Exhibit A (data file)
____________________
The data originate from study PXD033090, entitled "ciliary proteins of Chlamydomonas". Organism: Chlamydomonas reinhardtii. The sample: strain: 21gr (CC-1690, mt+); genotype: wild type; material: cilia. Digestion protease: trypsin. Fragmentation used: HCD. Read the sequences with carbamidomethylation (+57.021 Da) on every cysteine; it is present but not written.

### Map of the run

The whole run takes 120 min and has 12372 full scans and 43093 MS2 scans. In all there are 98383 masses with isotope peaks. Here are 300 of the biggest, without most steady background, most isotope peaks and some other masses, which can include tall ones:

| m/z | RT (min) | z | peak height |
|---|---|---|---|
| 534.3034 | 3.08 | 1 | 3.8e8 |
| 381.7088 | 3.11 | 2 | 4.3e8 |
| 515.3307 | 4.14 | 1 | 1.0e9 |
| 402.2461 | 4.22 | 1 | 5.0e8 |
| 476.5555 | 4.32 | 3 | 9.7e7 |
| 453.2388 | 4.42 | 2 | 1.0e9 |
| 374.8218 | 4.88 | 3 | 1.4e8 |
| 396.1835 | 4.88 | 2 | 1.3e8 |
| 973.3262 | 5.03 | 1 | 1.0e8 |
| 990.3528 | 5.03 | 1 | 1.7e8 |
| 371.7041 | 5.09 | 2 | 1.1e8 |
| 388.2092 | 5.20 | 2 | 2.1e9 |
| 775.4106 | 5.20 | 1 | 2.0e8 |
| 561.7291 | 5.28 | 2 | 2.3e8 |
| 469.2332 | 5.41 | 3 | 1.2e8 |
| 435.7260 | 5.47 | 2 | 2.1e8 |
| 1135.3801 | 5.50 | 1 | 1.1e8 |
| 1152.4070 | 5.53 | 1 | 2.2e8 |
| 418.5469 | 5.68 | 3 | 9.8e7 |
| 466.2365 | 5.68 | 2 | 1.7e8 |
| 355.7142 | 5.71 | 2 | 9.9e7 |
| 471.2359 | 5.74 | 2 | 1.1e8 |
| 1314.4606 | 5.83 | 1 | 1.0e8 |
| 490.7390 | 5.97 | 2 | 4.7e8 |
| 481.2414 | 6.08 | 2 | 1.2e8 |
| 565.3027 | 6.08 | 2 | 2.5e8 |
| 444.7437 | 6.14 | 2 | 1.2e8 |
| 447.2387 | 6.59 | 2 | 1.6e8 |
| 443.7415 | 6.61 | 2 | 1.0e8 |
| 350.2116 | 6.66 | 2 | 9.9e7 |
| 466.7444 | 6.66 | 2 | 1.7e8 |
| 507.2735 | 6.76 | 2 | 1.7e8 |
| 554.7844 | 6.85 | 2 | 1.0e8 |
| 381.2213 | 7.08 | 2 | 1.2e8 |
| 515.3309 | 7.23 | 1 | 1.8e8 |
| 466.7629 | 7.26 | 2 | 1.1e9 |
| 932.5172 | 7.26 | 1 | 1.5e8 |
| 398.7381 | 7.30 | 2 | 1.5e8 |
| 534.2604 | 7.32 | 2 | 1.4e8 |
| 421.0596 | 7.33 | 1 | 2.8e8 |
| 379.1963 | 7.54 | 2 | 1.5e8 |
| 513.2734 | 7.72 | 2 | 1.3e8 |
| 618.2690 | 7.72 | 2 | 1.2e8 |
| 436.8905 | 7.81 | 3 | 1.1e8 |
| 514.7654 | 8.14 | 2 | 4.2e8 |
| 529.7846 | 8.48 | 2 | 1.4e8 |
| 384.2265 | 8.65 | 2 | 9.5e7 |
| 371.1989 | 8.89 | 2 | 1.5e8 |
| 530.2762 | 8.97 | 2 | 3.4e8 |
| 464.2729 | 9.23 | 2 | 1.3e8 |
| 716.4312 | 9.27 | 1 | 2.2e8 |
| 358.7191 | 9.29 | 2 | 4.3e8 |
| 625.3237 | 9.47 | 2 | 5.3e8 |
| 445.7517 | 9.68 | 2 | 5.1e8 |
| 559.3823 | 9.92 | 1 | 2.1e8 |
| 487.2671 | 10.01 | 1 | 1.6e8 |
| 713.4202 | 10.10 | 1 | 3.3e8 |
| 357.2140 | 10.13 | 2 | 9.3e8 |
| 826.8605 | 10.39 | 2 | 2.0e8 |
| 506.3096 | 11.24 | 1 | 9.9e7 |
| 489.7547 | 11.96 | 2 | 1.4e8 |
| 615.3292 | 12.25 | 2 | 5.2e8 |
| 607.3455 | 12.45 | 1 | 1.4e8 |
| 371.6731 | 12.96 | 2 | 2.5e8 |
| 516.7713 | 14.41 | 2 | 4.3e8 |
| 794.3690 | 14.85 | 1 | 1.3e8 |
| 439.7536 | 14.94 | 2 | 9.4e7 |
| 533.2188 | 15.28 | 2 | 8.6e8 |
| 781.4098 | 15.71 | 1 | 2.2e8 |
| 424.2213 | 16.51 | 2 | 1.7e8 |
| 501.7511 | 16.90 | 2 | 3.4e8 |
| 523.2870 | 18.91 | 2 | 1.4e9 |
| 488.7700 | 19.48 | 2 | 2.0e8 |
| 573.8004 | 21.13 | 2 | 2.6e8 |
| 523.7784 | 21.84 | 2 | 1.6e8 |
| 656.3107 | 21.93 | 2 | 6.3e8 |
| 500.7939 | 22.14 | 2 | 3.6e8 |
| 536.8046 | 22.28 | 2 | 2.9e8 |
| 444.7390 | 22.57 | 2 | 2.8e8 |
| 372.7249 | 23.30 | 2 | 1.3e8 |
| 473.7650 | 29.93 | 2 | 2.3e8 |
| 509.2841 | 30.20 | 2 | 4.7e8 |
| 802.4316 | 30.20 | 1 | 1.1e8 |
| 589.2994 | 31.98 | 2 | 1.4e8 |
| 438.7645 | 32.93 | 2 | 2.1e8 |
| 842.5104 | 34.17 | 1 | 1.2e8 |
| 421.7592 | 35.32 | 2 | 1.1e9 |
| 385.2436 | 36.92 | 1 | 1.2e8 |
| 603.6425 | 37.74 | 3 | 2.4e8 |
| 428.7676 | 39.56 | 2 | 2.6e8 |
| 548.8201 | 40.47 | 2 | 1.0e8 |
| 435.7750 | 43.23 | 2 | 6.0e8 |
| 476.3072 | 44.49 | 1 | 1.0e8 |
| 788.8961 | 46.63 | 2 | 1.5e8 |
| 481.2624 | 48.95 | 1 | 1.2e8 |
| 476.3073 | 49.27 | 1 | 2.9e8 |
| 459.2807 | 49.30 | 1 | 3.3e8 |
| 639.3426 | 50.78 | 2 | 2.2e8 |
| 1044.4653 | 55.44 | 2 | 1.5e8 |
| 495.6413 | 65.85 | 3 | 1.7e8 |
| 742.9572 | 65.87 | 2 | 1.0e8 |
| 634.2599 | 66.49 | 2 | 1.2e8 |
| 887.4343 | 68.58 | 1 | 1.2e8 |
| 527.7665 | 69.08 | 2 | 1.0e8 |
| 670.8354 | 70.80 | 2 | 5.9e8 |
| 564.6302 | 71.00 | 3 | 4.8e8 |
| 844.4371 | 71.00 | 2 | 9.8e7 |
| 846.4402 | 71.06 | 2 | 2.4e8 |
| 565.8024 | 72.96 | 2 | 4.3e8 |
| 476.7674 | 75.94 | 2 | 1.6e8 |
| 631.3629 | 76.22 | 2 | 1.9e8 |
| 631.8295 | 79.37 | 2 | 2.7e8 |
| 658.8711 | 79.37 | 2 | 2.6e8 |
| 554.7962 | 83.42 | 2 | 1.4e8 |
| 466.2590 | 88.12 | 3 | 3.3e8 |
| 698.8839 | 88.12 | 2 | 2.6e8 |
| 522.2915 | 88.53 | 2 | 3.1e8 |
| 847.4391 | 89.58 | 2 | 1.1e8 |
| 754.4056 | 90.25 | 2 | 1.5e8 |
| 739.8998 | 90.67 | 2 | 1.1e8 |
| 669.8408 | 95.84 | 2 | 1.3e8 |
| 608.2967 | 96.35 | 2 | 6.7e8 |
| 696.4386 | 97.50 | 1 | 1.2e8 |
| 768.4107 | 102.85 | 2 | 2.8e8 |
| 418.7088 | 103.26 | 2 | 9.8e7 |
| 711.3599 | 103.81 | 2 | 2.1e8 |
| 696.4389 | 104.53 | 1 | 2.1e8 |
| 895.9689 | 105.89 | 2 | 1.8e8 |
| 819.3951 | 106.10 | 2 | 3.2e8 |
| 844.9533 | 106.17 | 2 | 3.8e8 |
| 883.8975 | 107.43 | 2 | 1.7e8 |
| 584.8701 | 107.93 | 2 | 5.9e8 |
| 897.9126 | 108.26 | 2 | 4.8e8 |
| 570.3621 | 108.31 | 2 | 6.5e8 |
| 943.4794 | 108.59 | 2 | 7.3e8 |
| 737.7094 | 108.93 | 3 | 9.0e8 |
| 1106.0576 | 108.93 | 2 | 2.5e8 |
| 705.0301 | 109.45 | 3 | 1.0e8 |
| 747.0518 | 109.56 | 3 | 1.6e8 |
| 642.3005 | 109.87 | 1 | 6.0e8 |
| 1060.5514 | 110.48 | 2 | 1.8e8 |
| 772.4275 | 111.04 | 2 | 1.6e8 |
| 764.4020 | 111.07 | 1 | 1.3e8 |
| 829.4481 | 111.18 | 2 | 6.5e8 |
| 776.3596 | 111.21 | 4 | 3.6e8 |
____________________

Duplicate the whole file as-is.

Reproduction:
The data originate from study PXD033090, entitled "ciliary proteins of Chlamydomonas". Organism: Chlamydomonas reinhardtii. The sample: strain: 21gr (CC-1690, mt+); genotype: wild type; material: cilia. Digestion protease: trypsin. Fragmentation used: HCD. Read the sequences with carbamidomethylation (+57.021 Da) on every cysteine; it is present but not written.

### Map of the run

The whole run takes 120 min and has 12372 full scans and 43093 MS2 scans. In all there are 98383 masses with isotope peaks. Here are 300 of the biggest, without most steady background, most isotope peaks and some other masses, which can include tall ones:

| m/z | RT (min) | z | peak height |
|---|---|---|---|
| 534.3034 | 3.08 | 1 | 3.8e8 |
| 381.7088 | 3.11 | 2 | 4.3e8 |
| 515.3307 | 4.14 | 1 | 1.0e9 |
| 402.2461 | 4.22 | 1 | 5.0e8 |
| 476.5555 | 4.32 | 3 | 9.7e7 |
| 453.2388 | 4.42 | 2 | 1.0e9 |
| 374.8218 | 4.88 | 3 | 1.4e8 |
| 396.1835 | 4.88 | 2 | 1.3e8 |
| 973.3262 | 5.03 | 1 | 1.0e8 |
| 990.3528 | 5.03 | 1 | 1.7e8 |
| 371.7041 | 5.09 | 2 | 1.1e8 |
| 388.2092 | 5.20 | 2 | 2.1e9 |
| 775.4106 | 5.20 | 1 | 2.0e8 |
| 561.7291 | 5.28 | 2 | 2.3e8 |
| 469.2332 | 5.41 | 3 | 1.2e8 |
| 435.7260 | 5.47 | 2 | 2.1e8 |
| 1135.3801 | 5.50 | 1 | 1.1e8 |
| 1152.4070 | 5.53 | 1 | 2.2e8 |
| 418.5469 | 5.68 | 3 | 9.8e7 |
| 466.2365 | 5.68 | 2 | 1.7e8 |
| 355.7142 | 5.71 | 2 | 9.9e7 |
| 471.2359 | 5.74 | 2 | 1.1e8 |
| 1314.4606 | 5.83 | 1 | 1.0e8 |
| 490.7390 | 5.97 | 2 | 4.7e8 |
| 481.2414 | 6.08 | 2 | 1.2e8 |
| 565.3027 | 6.08 | 2 | 2.5e8 |
| 444.7437 | 6.14 | 2 | 1.2e8 |
| 447.2387 | 6.59 | 2 | 1.6e8 |
| 443.7415 | 6.61 | 2 | 1.0e8 |
| 350.2116 | 6.66 | 2 | 9.9e7 |
| 466.7444 | 6.66 | 2 | 1.7e8 |
| 507.2735 | 6.76 | 2 | 1.7e8 |
| 554.7844 | 6.85 | 2 | 1.0e8 |
| 381.2213 | 7.08 | 2 | 1.2e8 |
| 515.3309 | 7.23 | 1 | 1.8e8 |
| 466.7629 | 7.26 | 2 | 1.1e9 |
| 932.5172 | 7.26 | 1 | 1.5e8 |
| 398.7381 | 7.30 | 2 | 1.5e8 |
| 534.2604 | 7.32 | 2 | 1.4e8 |
| 421.0596 | 7.33 | 1 | 2.8e8 |
| 379.1963 | 7.54 | 2 | 1.5e8 |
| 513.2734 | 7.72 | 2 | 1.3e8 |
| 618.2690 | 7.72 | 2 | 1.2e8 |
| 436.8905 | 7.81 | 3 | 1.1e8 |
| 514.7654 | 8.14 | 2 | 4.2e8 |
| 529.7846 | 8.48 | 2 | 1.4e8 |
| 384.2265 | 8.65 | 2 | 9.5e7 |
| 371.1989 | 8.89 | 2 | 1.5e8 |
| 530.2762 | 8.97 | 2 | 3.4e8 |
| 464.2729 | 9.23 | 2 | 1.3e8 |
| 716.4312 | 9.27 | 1 | 2.2e8 |
| 358.7191 | 9.29 | 2 | 4.3e8 |
| 625.3237 | 9.47 | 2 | 5.3e8 |
| 445.7517 | 9.68 | 2 | 5.1e8 |
| 559.3823 | 9.92 | 1 | 2.1e8 |
| 487.2671 | 10.01 | 1 | 1.6e8 |
| 713.4202 | 10.10 | 1 | 3.3e8 |
| 357.2140 | 10.13 | 2 | 9.3e8 |
| 826.8605 | 10.39 | 2 | 2.0e8 |
| 506.3096 | 11.24 | 1 | 9.9e7 |
| 489.7547 | 11.96 | 2 | 1.4e8 |
| 615.3292 | 12.25 | 2 | 5.2e8 |
| 607.3455 | 12.45 | 1 | 1.4e8 |
| 371.6731 | 12.96 | 2 | 2.5e8 |
| 516.7713 | 14.41 | 2 | 4.3e8 |
| 794.3690 | 14.85 | 1 | 1.3e8 |
| 439.7536 | 14.94 | 2 | 9.4e7 |
| 533.2188 | 15.28 | 2 | 8.6e8 |
| 781.4098 | 15.71 | 1 | 2.2e8 |
| 424.2213 | 16.51 | 2 | 1.7e8 |
| 501.7511 | 16.90 | 2 | 3.4e8 |
| 523.2870 | 18.91 | 2 | 1.4e9 |
| 488.7700 | 19.48 | 2 | 2.0e8 |
| 573.8004 | 21.13 | 2 | 2.6e8 |
| 523.7784 | 21.84 | 2 | 1.6e8 |
| 656.3107 | 21.93 | 2 | 6.3e8 |
| 500.7939 | 22.14 | 2 | 3.6e8 |
| 536.8046 | 22.28 | 2 | 2.9e8 |
| 444.7390 | 22.57 | 2 | 2.8e8 |
| 372.7249 | 23.30 | 2 | 1.3e8 |
| 473.7650 | 29.93 | 2 | 2.3e8 |
| 509.2841 | 30.20 | 2 | 4.7e8 |
| 802.4316 | 30.20 | 1 | 1.1e8 |
| 589.2994 | 31.98 | 2 | 1.4e8 |
| 438.7645 | 32.93 | 2 | 2.1e8 |
| 842.5104 | 34.17 | 1 | 1.2e8 |
| 421.7592 | 35.32 | 2 | 1.1e9 |
| 385.2436 | 36.92 | 1 | 1.2e8 |
| 603.6425 | 37.74 | 3 | 2.4e8 |
| 428.7676 | 39.56 | 2 | 2.6e8 |
| 548.8201 | 40.47 | 2 | 1.0e8 |
| 435.7750 | 43.23 | 2 | 6.0e8 |
| 476.3072 | 44.49 | 1 | 1.0e8 |
| 788.8961 | 46.63 | 2 | 1.5e8 |
| 481.2624 | 48.95 | 1 | 1.2e8 |
| 476.3073 | 49.27 | 1 | 2.9e8 |
| 459.2807 | 49.30 | 1 | 3.3e8 |
| 639.3426 | 50.78 | 2 | 2.2e8 |
| 1044.4653 | 55.44 | 2 | 1.5e8 |
| 495.6413 | 65.85 | 3 | 1.7e8 |
| 742.9572 | 65.87 | 2 | 1.0e8 |
| 634.2599 | 66.49 | 2 | 1.2e8 |
| 887.4343 | 68.58 | 1 | 1.2e8 |
| 527.7665 | 69.08 | 2 | 1.0e8 |
| 670.8354 | 70.80 | 2 | 5.9e8 |
| 564.6302 | 71.00 | 3 | 4.8e8 |
| 844.4371 | 71.00 | 2 | 9.8e7 |
| 846.4402 | 71.06 | 2 | 2.4e8 |
| 565.8024 | 72.96 | 2 | 4.3e8 |
| 476.7674 | 75.94 | 2 | 1.6e8 |
| 631.3629 | 76.22 | 2 | 1.9e8 |
| 631.8295 | 79.37 | 2 | 2.7e8 |
| 658.8711 | 79.37 | 2 | 2.6e8 |
| 554.7962 | 83.42 | 2 | 1.4e8 |
| 466.2590 | 88.12 | 3 | 3.3e8 |
| 698.8839 | 88.12 | 2 | 2.6e8 |
| 522.2915 | 88.53 | 2 | 3.1e8 |
| 847.4391 | 89.58 | 2 | 1.1e8 |
| 754.4056 | 90.25 | 2 | 1.5e8 |
| 739.8998 | 90.67 | 2 | 1.1e8 |
| 669.8408 | 95.84 | 2 | 1.3e8 |
| 608.2967 | 96.35 | 2 | 6.7e8 |
| 696.4386 | 97.50 | 1 | 1.2e8 |
| 768.4107 | 102.85 | 2 | 2.8e8 |
| 418.7088 | 103.26 | 2 | 9.8e7 |
| 711.3599 | 103.81 | 2 | 2.1e8 |
| 696.4389 | 104.53 | 1 | 2.1e8 |
| 895.9689 | 105.89 | 2 | 1.8e8 |
| 819.3951 | 106.10 | 2 | 3.2e8 |
| 844.9533 | 106.17 | 2 | 3.8e8 |
| 883.8975 | 107.43 | 2 | 1.7e8 |
| 584.8701 | 107.93 | 2 | 5.9e8 |
| 897.9126 | 108.26 | 2 | 4.8e8 |
| 570.3621 | 108.31 | 2 | 6.5e8 |
| 943.4794 | 108.59 | 2 | 7.3e8 |
| 737.7094 | 108.93 | 3 | 9.0e8 |
| 1106.0576 | 108.93 | 2 | 2.5e8 |
| 705.0301 | 109.45 | 3 | 1.0e8 |
| 747.0518 | 109.56 | 3 | 1.6e8 |
| 642.3005 | 109.87 | 1 | 6.0e8 |
| 1060.5514 | 110.48 | 2 | 1.8e8 |
| 772.4275 | 111.04 | 2 | 1.6e8 |
| 764.4020 | 111.07 | 1 | 1.3e8 |
| 829.4481 | 111.18 | 2 | 6.5e8 |
| 776.3596 | 111.21 | 4 | 3.6e8 |